The Ebenezer Lutheran Church is the oldest established religious Institution in Guyana and one of the oldest church bodies in South America. Some historians believed that Lutherans from the nearby Dutch Colony Surinam who had established their Lutheran Church in 1668 migrated to the Berbice area to spread their faith within the colony. Initially, Lutherans in the colony were scattered throughout the colony and usually met severe opposition from the Dutch Reform Church. Ebenezer Lutheran church is believed to have been established circa 1742, but did not gain much prominence until 1743.

On May 11, 1744, the Lutherans were permitted the freedom to openly practise their faith. The church received its first preacher from Amsterdam, Preacher Johan Kendrick, who arrived in the colony on October 15, 1752. His first church service was held on August 05, 1753 and sometime later the first church building was built. It was located on two plots of land in a small village near Fort Nassau called Nieuwe Amsterdam. The capital of Berbice was moved to New Amsterdam near Canje and Berbice Rivers in the 1790s. The church later moved to New Amsterdam to its current site, after the religious body was granted a plot of land on Strand Street and the first church to be built in New Amsterdam was completed in 1803. It is not clear how many times the church was rebuilt but in 1964, a wooden church was replaced with the current single-storey, concrete building.

Ebenezer Lutheran Church

State House (Governor House)

State House is  on Strand Street, New Amsterdam, Berbice and was once the old Dafson’s Sugar Estate Manager’s residence during the period when Mr. Dafson owned Blairmont and other sugar estates. It was also the temporary residence for Governors during their visits to the colony. One distinctive element of this building is the bifurcated stairs, a typical feature of Guyana’s traditional colonial buildings.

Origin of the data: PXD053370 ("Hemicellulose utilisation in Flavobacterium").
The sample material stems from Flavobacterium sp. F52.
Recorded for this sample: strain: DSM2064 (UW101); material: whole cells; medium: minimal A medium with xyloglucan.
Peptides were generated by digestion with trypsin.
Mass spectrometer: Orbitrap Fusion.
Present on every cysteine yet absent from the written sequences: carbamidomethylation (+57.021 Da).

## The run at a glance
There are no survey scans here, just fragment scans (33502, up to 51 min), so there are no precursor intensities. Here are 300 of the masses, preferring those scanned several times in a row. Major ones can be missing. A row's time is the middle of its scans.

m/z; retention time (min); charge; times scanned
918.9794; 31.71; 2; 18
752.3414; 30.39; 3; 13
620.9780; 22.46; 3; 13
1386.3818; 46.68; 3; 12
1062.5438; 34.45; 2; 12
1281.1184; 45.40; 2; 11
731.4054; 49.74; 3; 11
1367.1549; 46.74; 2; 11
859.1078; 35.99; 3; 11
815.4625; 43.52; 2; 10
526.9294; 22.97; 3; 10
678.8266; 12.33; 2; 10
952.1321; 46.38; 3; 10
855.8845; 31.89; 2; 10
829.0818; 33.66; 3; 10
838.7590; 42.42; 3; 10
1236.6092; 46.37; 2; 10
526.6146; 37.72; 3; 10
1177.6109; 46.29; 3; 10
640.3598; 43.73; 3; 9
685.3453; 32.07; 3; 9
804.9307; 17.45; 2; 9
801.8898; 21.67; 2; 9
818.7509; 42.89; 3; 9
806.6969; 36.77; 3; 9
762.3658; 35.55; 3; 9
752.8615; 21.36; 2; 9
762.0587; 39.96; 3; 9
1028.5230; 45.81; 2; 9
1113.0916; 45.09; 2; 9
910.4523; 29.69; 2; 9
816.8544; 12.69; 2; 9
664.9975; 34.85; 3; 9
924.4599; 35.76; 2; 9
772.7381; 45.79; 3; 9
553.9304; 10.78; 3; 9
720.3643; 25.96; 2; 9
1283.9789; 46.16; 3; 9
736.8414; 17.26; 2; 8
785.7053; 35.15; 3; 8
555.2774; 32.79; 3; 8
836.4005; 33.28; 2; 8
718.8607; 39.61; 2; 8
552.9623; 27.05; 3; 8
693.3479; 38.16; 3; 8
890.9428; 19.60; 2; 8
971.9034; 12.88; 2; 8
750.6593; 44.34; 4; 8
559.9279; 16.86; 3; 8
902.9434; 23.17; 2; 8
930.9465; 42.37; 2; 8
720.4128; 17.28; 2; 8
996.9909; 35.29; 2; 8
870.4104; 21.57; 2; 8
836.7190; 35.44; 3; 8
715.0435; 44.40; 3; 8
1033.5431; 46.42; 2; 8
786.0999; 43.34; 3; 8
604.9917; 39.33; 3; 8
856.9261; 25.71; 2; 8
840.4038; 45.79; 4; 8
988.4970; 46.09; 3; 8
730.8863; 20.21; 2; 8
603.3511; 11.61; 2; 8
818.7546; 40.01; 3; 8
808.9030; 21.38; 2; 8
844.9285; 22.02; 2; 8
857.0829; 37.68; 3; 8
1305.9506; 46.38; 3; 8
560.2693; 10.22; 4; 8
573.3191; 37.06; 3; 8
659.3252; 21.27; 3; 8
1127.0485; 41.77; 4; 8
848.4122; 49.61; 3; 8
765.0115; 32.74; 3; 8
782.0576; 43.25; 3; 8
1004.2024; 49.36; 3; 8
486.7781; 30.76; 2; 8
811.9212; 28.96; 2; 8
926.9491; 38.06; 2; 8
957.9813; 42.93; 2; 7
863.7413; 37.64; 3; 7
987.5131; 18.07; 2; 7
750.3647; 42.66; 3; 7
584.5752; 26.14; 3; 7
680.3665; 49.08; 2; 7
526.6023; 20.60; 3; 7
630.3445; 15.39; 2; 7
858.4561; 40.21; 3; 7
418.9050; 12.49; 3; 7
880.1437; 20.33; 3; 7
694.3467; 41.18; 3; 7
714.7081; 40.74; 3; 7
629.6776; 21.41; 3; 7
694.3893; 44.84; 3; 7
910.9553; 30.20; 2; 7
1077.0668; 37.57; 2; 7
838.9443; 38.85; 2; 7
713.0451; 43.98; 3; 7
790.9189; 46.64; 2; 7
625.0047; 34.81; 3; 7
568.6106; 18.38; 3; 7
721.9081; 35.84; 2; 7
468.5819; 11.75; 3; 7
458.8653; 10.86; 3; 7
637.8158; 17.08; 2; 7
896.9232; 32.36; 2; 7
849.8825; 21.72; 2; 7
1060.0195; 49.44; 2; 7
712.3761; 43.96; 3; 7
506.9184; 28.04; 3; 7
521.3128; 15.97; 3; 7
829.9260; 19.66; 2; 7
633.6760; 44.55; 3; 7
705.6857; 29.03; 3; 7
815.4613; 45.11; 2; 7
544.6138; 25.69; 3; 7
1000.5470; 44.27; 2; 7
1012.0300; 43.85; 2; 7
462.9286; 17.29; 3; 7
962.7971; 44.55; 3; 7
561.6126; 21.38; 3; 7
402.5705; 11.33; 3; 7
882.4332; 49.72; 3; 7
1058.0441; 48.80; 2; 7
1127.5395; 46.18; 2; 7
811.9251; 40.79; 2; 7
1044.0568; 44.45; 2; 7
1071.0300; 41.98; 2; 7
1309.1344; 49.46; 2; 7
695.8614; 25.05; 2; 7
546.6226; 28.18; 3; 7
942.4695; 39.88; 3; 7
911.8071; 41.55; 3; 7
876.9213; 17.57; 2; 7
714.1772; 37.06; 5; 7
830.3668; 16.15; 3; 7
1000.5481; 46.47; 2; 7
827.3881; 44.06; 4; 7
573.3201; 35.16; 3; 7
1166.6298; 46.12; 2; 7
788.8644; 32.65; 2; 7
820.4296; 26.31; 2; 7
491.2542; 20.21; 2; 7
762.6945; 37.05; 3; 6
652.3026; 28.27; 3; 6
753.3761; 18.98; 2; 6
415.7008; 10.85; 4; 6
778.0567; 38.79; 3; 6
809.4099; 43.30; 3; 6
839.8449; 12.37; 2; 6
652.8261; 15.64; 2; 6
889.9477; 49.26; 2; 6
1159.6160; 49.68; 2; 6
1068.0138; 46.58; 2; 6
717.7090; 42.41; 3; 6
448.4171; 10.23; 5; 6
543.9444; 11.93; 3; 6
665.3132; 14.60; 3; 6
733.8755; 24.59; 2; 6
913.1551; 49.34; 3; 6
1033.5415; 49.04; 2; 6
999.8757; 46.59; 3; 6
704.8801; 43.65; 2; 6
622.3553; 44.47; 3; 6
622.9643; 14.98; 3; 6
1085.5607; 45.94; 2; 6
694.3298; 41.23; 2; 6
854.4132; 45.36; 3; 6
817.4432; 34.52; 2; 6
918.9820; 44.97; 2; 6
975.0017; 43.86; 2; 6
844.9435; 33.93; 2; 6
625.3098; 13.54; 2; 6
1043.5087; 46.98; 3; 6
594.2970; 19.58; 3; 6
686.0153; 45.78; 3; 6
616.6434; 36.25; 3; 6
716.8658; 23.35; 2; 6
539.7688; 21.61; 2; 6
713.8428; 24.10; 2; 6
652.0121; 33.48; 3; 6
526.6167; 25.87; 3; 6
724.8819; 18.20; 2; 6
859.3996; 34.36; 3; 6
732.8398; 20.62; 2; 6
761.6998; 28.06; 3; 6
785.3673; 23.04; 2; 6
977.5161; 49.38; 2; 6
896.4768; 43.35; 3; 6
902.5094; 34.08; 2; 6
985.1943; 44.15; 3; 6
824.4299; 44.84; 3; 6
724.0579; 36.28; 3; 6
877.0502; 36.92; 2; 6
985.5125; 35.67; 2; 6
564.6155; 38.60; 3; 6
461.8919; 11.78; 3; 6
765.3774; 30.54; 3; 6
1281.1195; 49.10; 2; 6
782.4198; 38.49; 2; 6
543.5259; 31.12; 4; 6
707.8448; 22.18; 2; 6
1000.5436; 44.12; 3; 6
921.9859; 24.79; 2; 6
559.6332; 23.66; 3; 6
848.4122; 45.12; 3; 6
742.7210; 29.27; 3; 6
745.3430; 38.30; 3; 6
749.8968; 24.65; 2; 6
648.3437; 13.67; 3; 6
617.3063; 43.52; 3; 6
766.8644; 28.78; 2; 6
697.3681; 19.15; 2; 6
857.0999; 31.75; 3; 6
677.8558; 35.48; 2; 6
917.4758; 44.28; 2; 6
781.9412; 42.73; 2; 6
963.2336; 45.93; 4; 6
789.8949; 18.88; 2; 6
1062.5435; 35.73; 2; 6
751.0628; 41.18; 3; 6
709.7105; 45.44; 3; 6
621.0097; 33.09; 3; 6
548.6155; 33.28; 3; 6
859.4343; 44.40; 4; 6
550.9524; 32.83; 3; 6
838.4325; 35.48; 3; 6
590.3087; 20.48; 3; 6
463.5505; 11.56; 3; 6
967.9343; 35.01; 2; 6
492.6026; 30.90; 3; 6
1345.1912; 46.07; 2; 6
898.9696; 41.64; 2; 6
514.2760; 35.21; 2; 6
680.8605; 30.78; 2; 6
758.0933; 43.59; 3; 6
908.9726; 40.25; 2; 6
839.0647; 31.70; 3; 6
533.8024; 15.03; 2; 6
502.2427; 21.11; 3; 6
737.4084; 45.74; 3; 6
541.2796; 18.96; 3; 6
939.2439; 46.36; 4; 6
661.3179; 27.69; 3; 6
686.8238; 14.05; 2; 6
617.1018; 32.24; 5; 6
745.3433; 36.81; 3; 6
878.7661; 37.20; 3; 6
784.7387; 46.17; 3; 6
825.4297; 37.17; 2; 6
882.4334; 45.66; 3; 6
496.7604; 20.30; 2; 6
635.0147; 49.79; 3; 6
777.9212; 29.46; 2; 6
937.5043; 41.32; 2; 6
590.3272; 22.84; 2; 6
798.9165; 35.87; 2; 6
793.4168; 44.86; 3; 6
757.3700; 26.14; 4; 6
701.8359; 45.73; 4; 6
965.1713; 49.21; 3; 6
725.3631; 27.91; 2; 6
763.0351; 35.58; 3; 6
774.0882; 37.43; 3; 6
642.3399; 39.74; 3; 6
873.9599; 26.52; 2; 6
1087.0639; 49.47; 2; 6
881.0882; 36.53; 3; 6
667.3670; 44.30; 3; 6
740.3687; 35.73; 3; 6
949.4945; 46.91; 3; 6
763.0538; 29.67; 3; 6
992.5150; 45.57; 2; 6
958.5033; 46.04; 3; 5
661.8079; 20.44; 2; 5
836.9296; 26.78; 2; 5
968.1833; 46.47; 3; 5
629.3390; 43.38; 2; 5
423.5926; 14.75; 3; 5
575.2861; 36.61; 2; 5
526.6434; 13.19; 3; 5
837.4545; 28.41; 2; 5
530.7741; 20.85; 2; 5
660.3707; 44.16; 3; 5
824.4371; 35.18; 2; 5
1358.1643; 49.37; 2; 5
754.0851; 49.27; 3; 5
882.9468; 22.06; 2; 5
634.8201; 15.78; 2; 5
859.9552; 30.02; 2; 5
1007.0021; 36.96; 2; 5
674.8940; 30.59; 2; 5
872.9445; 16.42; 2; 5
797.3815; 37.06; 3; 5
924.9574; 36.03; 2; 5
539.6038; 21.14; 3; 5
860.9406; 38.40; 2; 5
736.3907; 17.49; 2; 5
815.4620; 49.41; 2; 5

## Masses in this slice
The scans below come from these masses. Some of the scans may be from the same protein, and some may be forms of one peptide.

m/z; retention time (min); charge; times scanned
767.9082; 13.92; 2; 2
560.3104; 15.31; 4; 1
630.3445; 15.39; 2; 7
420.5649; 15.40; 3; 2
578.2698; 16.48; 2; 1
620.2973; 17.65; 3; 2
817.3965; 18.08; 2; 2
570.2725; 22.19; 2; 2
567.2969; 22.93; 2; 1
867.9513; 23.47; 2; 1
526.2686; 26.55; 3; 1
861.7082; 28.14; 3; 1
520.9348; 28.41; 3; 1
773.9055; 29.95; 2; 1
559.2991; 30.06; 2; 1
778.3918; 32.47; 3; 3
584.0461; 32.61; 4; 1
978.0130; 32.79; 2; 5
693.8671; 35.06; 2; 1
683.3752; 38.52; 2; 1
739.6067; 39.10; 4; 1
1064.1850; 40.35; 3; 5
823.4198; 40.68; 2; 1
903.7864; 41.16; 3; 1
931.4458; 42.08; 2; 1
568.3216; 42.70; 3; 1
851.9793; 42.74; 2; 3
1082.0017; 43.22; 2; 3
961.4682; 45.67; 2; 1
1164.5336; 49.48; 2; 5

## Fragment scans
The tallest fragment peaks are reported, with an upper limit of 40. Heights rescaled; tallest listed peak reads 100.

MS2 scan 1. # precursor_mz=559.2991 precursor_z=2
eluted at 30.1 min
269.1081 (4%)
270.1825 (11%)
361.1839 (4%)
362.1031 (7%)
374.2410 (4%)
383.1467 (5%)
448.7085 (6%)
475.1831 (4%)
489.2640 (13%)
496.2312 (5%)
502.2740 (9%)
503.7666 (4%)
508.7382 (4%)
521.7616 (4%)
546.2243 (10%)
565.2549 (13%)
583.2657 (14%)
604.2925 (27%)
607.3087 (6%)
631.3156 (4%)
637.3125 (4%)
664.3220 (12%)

State House (Governor House)

Church of the Ascension

The Church of Ascension is located at Lot 20 Main and Pope Streets, New Amsterdam. Prior to 1836, the town (New Amsterdam) had no Catholic churches and a committee was appointed to raise funds for a church for the Catholics who were primarily of Dutch and Portuguese origins. A six metres (20 feet) by 15.2 metres (50 feet) church was built circa 1844 and called the Church of Ascension. It  was extended in 1902 and consecrated by Rev. Compton Theodore Galton.

Two towers were erected by Father Gillet and arches were installed running from the door of the building to the sanctuary on both sides. In 1968, the church was rehabilitated; the towers were demolished and the front façade of the building was redesigned.  In 1991, the building was again renovated and its main altar was demolished. The altar which was located on north eastern section of the church was also replaced.

Church of the Ascension

Canje Bridge

The Canje Bridge at Fort Canje, Berbice was erected as a replacement for the Canje Swing Bridge. It was opened on February 23, 1978, by the then Minister of Works and Transport, Steve Naraine. Designed by American firm Raymond and Harris Corporation of New York, the bridge has a width of 10 metres (33 feet), a length of 527.9 metres (1,732 feet) and height of 12.1 metres (40 feet).

Canje Bridge

Fort Canje Mandir

The Fort Canje Mandir is located at the beginning of New Amsterdam within the vicinity of the Canje Bridge and the Canje River.Built from timber, the Fort Canje Mandir exhibits much fenestration, fretwork, coloured glass panes, front porch and central tower with spire. The style of the temple has been described as “colonial creole timber architecture”.  One unique feature of this building is that at one time it accommodated the worship of the three main religions in Guyana; Christianity, Islam and Hinduism.

Fort Canje Mandir

Berbice High School

The Berbice High School is located at the junction of North and Princess Elizabeth Roads, New Amsterdam, Berbice. It was established for boys on September 5, 1916, on the lower flat at the residence of Reverend J.A. Scrimgeour. Due to the growing number of students a separate building was needed which was built in 1920 and became known as the ‘Boys Building’. The Canadian Mission Council of the Presbyterian Church of Canada later established a school for girls. These schools remained separate until 1941 when they became one as the Berbice High School. This school celebrated its centenary anniversary in September 2016.

Berbice High School